Modelling anti-fungal immunity in the human intestine
Despite the many vaccines and drug treatments now available, infectious diseases caused by bacteria, viruses, and parasites continue to cause major harm to human health on a global scale. Less well recognised is that fungal infections also cause a large number of human deaths every year, but not much research into this problem is being carried out at present. Worryingly, the threat posed by new fungal pathogens is perhaps even greater than that linked to bacteria and viruses, since we have no vaccines against fungi and there are very few treatment options available. For many years this has not been a major concern, mainly because our warm blood makes it difficult for fungi to grow inside the human body, but climate change is now helping fungi adapt to growing at higher temperatures and cause new types of infection (which are very dangerous in people with weak immune systems). As a result, we urgently need to improve our current methods of researching anti-fungal immunity so that we can prepare for likely outbreaks of new diseases in the years ahead.
Recent studies have shown that most humans carry Candida fungus around in their intestines without getting sick. Instead, we use this Candida to set-up immune responses against other types of fungus and keep ourselves healthy. Unfortunately, current research into anti-fungal immune responses is mostly done using lab mice that don't have Candida in their intestines, so these animals don't deal with fungus in the same way that humans do. Our lab also made the recent discovery that a special type of immune cell in humans called 'Vδ2' is very good at blocking fungal growth in test tubes, but this cell type is completely missing in lab mice! In order to work out how Vδ2 cells protect against fungi, we need to develop new types of experiment that do not rely on lab mice. To do this, we want to use Emulate's 'Organ-on-a-chip' system to investigate how blood Vδ2 cells get into the human intestine and prevent fungal invasion from the gut. We think that this will be very important for understanding problems like inflammatory bowel disease (IBD), since patients with IBD are often deficient in Vδ2 cells and have a major build-up of Candida in their intestines. Over the longer term, the Emulate system will also be very useful for working out how gut fungi are sometimes able to travel into the bloodstream, which is often lethal in human patients with weakened immune systems (e.g. during chemotherapy for cancer).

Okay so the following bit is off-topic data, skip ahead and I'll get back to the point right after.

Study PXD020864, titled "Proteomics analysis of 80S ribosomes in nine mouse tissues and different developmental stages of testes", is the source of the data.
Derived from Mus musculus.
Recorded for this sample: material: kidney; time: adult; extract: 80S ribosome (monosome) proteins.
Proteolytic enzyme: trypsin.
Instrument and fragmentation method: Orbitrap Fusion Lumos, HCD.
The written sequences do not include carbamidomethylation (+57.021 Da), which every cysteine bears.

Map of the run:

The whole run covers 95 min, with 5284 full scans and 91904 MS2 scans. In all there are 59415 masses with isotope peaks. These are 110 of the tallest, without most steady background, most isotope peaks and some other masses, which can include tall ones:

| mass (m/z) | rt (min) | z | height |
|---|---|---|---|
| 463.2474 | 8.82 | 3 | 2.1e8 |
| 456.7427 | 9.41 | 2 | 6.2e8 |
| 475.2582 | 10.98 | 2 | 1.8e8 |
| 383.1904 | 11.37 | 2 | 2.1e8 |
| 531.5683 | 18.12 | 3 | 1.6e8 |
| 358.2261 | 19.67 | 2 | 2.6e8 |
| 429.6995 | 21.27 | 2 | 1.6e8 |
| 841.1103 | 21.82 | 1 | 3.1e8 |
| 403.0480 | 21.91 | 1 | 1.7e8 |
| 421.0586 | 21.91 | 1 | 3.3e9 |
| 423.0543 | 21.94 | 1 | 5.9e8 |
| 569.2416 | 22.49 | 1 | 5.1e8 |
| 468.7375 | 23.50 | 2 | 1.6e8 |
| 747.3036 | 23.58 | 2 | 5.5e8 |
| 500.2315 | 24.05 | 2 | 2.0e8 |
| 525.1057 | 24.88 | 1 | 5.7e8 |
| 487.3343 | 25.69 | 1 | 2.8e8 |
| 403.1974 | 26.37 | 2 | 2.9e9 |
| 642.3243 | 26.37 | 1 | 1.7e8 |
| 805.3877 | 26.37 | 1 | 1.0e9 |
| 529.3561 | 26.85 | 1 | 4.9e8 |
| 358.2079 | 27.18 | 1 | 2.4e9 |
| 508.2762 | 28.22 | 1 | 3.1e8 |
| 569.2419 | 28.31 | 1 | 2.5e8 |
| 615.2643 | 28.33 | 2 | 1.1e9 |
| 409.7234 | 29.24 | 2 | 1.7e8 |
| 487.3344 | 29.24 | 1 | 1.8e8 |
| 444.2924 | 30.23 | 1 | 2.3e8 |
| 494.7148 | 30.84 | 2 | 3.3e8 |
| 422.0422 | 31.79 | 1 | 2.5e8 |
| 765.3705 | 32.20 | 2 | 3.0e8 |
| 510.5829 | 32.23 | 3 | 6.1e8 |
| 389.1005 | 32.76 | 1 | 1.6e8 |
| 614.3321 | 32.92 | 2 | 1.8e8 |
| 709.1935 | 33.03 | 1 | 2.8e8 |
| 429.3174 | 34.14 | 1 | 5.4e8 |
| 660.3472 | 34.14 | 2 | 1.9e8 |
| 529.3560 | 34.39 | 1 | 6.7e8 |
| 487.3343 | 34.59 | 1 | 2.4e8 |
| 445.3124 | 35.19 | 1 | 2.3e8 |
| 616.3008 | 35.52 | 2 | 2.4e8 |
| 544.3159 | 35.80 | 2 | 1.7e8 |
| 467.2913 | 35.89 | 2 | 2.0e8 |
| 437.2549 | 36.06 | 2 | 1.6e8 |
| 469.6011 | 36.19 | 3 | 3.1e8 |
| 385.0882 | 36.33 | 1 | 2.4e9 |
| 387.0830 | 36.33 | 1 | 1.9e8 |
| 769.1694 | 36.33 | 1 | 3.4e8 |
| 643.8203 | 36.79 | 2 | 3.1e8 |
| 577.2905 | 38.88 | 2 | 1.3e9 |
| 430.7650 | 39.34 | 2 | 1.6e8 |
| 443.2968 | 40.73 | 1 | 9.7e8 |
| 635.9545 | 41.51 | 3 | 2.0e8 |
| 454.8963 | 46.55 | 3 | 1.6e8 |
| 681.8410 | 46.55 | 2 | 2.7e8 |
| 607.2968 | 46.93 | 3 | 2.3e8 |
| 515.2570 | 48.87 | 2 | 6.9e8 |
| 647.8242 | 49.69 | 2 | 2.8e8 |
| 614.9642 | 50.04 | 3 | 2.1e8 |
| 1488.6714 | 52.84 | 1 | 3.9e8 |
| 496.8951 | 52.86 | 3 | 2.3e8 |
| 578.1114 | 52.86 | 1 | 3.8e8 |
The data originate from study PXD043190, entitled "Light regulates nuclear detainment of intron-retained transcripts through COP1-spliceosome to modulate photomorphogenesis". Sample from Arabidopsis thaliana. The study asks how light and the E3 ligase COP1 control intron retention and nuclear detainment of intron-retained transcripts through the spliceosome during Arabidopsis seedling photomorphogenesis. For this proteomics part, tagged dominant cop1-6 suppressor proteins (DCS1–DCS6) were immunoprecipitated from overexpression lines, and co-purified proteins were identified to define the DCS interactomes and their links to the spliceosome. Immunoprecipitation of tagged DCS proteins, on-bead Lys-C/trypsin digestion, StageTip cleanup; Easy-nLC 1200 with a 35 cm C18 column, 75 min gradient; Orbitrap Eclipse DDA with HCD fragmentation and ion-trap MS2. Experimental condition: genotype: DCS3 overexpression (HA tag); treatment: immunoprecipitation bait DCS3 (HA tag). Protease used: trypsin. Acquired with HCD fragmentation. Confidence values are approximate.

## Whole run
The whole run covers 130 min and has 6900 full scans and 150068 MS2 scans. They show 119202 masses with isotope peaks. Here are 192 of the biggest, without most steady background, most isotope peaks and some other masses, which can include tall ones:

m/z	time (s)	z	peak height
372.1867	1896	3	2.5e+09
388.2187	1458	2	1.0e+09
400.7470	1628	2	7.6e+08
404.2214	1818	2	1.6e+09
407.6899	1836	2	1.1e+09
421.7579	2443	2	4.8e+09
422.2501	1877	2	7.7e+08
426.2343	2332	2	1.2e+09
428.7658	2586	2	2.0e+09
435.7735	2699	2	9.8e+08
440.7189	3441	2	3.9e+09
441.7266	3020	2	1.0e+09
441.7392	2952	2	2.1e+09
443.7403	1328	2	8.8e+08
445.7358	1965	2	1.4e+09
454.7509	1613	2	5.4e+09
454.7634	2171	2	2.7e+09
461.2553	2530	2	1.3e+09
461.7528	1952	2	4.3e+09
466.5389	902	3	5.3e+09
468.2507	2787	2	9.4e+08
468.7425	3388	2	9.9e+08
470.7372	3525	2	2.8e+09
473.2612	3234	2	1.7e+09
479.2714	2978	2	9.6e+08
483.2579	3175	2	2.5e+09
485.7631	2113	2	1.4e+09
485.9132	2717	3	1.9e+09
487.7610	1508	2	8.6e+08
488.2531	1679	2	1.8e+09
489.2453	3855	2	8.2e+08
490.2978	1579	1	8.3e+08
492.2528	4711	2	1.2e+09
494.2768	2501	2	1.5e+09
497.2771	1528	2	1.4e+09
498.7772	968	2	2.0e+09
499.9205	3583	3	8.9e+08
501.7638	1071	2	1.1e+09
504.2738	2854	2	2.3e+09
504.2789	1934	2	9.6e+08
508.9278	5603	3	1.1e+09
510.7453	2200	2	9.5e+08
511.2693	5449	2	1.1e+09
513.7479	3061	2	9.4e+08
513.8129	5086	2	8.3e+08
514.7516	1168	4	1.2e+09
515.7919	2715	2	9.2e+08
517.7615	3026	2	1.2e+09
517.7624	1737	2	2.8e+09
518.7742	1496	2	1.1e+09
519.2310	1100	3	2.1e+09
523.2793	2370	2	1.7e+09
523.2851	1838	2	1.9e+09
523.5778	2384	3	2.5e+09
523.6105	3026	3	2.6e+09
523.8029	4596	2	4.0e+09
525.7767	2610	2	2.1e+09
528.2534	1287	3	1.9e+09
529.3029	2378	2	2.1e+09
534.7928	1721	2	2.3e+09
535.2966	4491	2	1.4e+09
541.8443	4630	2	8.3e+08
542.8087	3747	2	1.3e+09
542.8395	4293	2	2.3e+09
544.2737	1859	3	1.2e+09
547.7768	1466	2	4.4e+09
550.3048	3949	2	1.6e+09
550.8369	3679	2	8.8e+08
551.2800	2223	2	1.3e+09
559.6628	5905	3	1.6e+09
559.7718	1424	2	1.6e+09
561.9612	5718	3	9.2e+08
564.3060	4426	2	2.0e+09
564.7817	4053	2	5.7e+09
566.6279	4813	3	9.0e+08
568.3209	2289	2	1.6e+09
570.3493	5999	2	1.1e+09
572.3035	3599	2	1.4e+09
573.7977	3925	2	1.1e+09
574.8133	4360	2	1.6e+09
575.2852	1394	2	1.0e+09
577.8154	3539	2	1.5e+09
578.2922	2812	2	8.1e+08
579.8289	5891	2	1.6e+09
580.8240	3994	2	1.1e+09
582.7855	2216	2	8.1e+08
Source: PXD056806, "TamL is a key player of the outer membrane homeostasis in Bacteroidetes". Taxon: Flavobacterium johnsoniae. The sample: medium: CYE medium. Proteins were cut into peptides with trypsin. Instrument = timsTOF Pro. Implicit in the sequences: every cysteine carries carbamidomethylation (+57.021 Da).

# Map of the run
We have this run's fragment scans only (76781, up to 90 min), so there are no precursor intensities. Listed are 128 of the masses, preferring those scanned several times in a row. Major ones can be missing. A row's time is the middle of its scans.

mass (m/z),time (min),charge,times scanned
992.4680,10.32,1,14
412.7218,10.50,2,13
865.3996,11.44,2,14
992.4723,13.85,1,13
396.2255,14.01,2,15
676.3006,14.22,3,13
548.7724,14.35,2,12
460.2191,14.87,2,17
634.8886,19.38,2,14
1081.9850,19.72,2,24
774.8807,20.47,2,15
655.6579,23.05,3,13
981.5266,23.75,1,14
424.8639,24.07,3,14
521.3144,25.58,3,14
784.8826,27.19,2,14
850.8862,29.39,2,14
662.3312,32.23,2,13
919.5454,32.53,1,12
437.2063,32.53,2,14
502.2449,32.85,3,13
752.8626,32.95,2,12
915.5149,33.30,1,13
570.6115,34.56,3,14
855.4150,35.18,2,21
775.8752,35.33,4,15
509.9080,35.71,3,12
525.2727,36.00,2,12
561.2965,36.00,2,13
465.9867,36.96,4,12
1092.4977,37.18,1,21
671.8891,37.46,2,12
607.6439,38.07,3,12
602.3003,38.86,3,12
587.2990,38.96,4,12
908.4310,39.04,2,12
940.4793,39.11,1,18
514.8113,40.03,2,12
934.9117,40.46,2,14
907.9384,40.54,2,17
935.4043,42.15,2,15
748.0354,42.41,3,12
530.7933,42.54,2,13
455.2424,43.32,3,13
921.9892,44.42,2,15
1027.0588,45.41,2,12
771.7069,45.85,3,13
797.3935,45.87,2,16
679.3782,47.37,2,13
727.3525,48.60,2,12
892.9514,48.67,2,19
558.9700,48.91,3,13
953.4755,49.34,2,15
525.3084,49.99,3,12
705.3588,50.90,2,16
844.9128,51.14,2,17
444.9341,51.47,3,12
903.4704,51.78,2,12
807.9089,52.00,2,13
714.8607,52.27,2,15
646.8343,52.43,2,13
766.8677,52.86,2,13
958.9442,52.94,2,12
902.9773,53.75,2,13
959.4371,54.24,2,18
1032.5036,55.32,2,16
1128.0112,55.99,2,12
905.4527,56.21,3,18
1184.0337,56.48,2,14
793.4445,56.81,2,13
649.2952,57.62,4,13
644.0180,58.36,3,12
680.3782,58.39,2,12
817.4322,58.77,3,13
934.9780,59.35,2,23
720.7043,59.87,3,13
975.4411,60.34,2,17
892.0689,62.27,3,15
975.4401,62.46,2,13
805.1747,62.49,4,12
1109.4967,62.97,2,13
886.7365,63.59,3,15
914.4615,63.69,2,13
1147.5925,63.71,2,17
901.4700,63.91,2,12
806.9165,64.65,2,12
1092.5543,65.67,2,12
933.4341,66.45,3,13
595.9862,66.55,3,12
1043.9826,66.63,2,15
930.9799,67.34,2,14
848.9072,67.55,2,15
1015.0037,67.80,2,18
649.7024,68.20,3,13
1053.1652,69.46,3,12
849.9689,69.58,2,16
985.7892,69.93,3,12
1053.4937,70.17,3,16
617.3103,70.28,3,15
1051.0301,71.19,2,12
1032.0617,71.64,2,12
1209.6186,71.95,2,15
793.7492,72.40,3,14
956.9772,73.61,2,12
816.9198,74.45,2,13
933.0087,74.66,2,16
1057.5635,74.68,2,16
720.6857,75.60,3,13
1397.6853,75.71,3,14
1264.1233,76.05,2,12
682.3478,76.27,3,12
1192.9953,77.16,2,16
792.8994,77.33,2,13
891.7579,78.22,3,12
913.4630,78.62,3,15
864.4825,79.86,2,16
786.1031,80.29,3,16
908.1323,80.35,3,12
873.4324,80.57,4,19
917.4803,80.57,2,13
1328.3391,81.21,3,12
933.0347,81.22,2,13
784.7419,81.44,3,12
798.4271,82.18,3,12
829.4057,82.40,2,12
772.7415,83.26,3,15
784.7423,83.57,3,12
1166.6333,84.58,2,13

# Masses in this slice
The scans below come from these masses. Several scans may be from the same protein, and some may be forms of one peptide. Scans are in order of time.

Altogether, this work will help us make important progress with current research, but also establish a new way of studying anti-fungal immunity in the human gut that includes cell types not found in mice. This information will be extremely useful for getting grant funding to support future projects that will study how different types of gut fungi affect IBD, and perhaps also convince other labs that there are now better ways to study human anti-fungal immunity that do not involve laboratory mice.